I have embedded devices that are located in different cites and connected to my OpenVPN server. I initialize my devices before deploying them and put the certificate/key pair through local network. When the devices go online at the remote site they are connected to my openVPN server via private tunnel. I am using OpenVPN version:2.3.10 with EasyRSA on Ubuntu 16.04 LTS

Now the certificates are about to expire. How can I renew the certificates on these devices? I am thinking of 2 approaches.

Approach 1) A script on the device checking the validity of the certificate every month or so and when the certificate is about to expire it should send a certificate generation request(a standard https get request or similar). On the server end, only requests coming from private tunnel should be served. A certificate/key with same CN should be generated and transfered to the client.

Problems with apporach 1)

  • How should the cert/key pair be transferred securely ? i dont want to exchange clients private key via network.
  • The whole process should be automated so i can also not put the key manually.
  • How should the cert/key generated on the server? i also dont want the apache web user i.e www-data to have access to my easyRSA folder.

Approach 2) Generate Private key at the client end (my embedded device). Create a Certificate signing request (CSR) send it to OpenVPN server (which is also my CA). The CA generates a certificate and sends back the client certificate.

Problems with apporach 2)

  • How to authenticate CSR ? how can i know that the CSR is coming from my embedded device and not some attacker. The only way that i can assure is, if the CSR is coming from the private tunnel.

  • In case if the certificate on my embedded device expires before renewal then the private tunnel would not exist. How can i authenticate CSR in this case?. Any one with CA.crt (CAs public key) can generate a private key and send a CSR to CA.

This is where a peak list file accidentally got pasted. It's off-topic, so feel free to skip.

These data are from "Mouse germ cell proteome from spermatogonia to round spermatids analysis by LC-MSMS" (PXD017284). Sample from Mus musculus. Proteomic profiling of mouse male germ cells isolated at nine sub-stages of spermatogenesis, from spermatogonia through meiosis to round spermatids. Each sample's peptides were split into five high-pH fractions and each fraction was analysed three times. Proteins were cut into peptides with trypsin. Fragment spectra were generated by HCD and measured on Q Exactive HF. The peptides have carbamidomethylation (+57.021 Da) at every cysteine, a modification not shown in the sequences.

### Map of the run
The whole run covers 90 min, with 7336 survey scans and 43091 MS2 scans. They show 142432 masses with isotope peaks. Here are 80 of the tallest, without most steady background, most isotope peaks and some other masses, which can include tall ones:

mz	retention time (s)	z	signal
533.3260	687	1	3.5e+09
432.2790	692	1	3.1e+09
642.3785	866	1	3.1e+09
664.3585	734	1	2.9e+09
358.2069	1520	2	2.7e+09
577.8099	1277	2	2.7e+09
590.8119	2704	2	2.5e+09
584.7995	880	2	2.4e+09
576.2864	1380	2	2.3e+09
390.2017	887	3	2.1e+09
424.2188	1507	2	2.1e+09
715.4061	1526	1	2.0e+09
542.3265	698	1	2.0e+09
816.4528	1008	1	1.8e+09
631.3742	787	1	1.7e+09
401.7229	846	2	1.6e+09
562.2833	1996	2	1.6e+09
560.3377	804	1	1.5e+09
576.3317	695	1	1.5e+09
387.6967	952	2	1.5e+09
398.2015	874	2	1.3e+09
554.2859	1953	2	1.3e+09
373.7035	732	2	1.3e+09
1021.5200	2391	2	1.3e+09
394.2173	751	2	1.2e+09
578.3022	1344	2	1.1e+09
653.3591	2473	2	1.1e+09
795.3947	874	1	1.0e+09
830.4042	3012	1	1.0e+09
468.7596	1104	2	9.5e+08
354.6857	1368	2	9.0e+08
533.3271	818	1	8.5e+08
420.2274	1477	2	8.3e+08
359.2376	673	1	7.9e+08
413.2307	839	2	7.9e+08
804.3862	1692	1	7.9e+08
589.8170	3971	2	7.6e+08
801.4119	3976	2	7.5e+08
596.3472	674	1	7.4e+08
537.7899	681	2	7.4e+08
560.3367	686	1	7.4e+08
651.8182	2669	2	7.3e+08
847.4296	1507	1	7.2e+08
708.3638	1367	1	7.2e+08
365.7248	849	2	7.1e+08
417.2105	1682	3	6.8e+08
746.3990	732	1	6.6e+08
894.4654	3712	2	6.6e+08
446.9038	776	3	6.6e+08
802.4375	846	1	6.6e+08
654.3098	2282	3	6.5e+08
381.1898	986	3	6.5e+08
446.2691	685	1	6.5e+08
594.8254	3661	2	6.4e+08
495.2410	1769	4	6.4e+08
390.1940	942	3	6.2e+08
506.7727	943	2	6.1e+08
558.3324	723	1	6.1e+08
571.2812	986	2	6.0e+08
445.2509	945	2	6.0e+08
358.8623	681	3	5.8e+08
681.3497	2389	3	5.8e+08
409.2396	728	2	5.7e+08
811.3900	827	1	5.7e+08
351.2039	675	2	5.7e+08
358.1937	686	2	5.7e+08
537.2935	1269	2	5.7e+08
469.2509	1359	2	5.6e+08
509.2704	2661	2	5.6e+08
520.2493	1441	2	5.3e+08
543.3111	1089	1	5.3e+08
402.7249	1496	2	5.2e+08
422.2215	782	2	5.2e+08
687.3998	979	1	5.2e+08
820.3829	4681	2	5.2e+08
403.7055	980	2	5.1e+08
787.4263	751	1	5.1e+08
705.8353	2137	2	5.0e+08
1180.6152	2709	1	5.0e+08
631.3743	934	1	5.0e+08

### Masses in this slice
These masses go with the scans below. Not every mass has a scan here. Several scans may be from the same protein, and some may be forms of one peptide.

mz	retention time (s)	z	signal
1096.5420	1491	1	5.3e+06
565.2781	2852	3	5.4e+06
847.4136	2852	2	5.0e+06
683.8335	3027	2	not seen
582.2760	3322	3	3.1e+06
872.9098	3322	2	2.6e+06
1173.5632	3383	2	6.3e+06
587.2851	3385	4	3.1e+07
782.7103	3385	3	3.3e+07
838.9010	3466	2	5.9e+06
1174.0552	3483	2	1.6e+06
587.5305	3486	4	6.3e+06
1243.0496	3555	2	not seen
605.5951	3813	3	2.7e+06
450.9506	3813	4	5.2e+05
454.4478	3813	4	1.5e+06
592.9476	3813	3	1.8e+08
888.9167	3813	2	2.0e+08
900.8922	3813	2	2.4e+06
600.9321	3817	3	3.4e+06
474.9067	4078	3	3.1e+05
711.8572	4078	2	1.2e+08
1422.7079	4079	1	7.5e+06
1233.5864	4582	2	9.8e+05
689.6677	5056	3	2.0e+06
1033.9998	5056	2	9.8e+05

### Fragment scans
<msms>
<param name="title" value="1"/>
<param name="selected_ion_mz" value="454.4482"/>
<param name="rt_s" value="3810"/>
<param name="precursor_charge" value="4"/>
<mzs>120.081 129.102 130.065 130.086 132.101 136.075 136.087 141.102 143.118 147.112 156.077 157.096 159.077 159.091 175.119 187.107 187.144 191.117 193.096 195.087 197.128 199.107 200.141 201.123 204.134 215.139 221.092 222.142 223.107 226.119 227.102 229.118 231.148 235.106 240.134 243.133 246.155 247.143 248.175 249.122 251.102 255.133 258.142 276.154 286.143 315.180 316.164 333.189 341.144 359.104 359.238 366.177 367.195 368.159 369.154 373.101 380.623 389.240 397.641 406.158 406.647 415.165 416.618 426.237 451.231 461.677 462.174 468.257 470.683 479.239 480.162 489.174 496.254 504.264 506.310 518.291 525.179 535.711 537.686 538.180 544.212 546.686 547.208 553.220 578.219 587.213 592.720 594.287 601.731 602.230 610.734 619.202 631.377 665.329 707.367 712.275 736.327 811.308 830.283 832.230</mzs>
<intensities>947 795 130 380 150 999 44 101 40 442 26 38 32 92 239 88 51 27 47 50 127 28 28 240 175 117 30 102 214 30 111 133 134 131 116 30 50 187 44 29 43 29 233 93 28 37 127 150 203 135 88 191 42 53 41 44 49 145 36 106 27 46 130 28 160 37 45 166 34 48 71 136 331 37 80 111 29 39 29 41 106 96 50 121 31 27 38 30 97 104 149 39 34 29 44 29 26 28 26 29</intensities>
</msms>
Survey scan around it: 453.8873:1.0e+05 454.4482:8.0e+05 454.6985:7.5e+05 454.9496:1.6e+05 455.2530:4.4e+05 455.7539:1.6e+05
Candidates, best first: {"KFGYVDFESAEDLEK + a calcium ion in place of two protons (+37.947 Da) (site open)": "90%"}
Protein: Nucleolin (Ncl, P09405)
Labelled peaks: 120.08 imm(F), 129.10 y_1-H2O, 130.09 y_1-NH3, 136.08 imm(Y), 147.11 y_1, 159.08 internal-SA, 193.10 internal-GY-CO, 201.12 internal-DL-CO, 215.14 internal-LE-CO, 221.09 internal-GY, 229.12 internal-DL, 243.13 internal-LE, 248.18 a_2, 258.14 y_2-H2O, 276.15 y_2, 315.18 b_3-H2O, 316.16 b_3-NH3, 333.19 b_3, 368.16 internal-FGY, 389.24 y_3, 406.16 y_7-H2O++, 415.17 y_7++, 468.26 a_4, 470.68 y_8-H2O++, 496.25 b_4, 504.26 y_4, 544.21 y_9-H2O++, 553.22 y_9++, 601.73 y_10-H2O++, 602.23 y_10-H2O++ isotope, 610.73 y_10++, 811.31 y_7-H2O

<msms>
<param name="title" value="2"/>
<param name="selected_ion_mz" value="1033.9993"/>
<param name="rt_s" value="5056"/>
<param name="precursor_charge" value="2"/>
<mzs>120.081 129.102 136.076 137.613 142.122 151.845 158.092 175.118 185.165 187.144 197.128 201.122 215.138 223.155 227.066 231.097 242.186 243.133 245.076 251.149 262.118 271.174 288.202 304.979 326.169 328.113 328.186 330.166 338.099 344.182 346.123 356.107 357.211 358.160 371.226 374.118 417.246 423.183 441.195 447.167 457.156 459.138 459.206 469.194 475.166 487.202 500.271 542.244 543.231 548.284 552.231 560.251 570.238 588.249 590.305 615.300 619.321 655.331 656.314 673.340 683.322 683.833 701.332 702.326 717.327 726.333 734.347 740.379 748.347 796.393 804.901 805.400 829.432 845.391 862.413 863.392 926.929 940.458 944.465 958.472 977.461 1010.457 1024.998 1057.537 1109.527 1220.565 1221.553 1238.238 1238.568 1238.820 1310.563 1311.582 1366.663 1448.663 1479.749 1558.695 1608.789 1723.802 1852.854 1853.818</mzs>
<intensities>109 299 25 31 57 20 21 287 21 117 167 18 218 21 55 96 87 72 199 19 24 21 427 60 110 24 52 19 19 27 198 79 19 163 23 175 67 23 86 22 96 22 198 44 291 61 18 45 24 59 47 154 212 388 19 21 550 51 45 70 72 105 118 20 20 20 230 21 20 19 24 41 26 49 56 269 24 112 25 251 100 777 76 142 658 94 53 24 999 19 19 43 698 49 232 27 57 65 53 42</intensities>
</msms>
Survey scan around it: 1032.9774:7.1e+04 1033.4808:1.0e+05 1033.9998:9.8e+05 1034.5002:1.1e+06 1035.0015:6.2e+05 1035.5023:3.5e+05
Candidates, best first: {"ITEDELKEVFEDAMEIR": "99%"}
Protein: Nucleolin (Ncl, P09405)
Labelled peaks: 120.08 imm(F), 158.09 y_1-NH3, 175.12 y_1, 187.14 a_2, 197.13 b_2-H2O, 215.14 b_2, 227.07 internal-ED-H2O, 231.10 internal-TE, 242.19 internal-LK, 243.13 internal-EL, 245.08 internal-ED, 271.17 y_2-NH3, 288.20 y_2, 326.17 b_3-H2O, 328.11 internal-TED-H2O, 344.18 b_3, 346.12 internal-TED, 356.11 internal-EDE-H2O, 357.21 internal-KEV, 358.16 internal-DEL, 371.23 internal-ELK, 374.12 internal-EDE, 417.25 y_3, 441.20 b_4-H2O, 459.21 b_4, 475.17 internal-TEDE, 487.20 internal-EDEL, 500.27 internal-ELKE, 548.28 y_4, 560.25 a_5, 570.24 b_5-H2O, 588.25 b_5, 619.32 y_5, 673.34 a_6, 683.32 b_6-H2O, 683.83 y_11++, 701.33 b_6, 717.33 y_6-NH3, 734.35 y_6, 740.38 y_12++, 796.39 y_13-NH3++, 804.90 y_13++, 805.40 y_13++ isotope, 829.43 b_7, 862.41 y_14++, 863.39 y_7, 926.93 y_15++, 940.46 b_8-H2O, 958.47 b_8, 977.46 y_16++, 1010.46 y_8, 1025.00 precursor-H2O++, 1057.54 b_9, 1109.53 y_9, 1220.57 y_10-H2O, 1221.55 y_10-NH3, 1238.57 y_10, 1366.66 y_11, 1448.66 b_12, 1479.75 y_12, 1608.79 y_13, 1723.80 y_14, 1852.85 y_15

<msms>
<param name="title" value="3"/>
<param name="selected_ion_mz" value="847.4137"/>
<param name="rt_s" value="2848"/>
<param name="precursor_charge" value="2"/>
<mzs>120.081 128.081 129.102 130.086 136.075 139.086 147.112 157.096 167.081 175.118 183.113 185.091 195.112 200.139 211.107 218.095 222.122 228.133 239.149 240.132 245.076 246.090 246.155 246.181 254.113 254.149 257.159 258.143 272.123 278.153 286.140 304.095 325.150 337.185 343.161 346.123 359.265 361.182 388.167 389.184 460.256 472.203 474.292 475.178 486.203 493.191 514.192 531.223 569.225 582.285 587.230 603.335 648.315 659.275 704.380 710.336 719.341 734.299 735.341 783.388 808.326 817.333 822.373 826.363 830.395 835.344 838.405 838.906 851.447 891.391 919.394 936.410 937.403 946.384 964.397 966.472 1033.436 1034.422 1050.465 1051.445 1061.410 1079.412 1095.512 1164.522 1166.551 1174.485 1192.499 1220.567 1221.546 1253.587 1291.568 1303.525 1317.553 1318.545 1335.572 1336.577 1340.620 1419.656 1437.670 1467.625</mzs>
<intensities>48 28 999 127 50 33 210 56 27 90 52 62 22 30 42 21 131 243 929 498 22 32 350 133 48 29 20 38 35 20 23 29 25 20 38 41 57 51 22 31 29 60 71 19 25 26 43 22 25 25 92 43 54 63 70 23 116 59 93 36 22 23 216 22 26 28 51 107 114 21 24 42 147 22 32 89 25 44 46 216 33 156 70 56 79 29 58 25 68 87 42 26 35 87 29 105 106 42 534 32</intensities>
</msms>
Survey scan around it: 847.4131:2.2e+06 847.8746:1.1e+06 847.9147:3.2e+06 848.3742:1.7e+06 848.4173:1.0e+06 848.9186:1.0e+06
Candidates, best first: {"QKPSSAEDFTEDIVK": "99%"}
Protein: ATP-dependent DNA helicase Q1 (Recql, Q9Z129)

I think approach 2 seems more reasonable and secure but i dont know the solution to the problems i am facing. I want to know if I have a correct understanding of security? or if there is something I am missing. Also if i go with approach 2, how would the implementation look like? i know the theory but i dont know how to create CSR and send it to CA. And on CA end how to receive a CSR and generate a cert and send it back.

1 Answer 1


Since this is old, how did you solve it?

My thoughts both use a simple API to drive part of the process:

Approach 1

This can work if you have your client check the certificate, and if it's due to expire, it can ask for a new certificate. This doesn't need to be a CSR or anything, but instead a private API that can generate a new cert. You need rudimentary logic to authenticate the client before providing the new cert. Back on the client, your script can replace the certificate used to log in.

Approach 2)

This might be useful combined with an API. Setup an HTTPS API on your client, with a secret URL, where you can push new certificates. If that doesn't work, maybe have a script on your server to allow expired certificates in certain conditions.

Another Note

Don't expire your certificates and instead lean on the revocation mechanism

  • Thanks for your answer! I never really solved this I just changed the whole system in a way that devices have a valid certificate for a longer period of time and I separate my CA, My Front end, and back end. before it was all in one place. Also, I found out instead of implementing all this myself there are tools such as OpenCA, OpenXPKI, Dogtag etc. even though I never used these tools but if I had known about them earlier I would have explored this direction. Commented Jan 17, 2020 at 7:17
  • Have you ever tried Hashcorp Vault? It can do a lot of those things and act as a secure secret store. Will check out OpenCA etc.
    – TonyH
    Commented Feb 3, 2020 at 22:24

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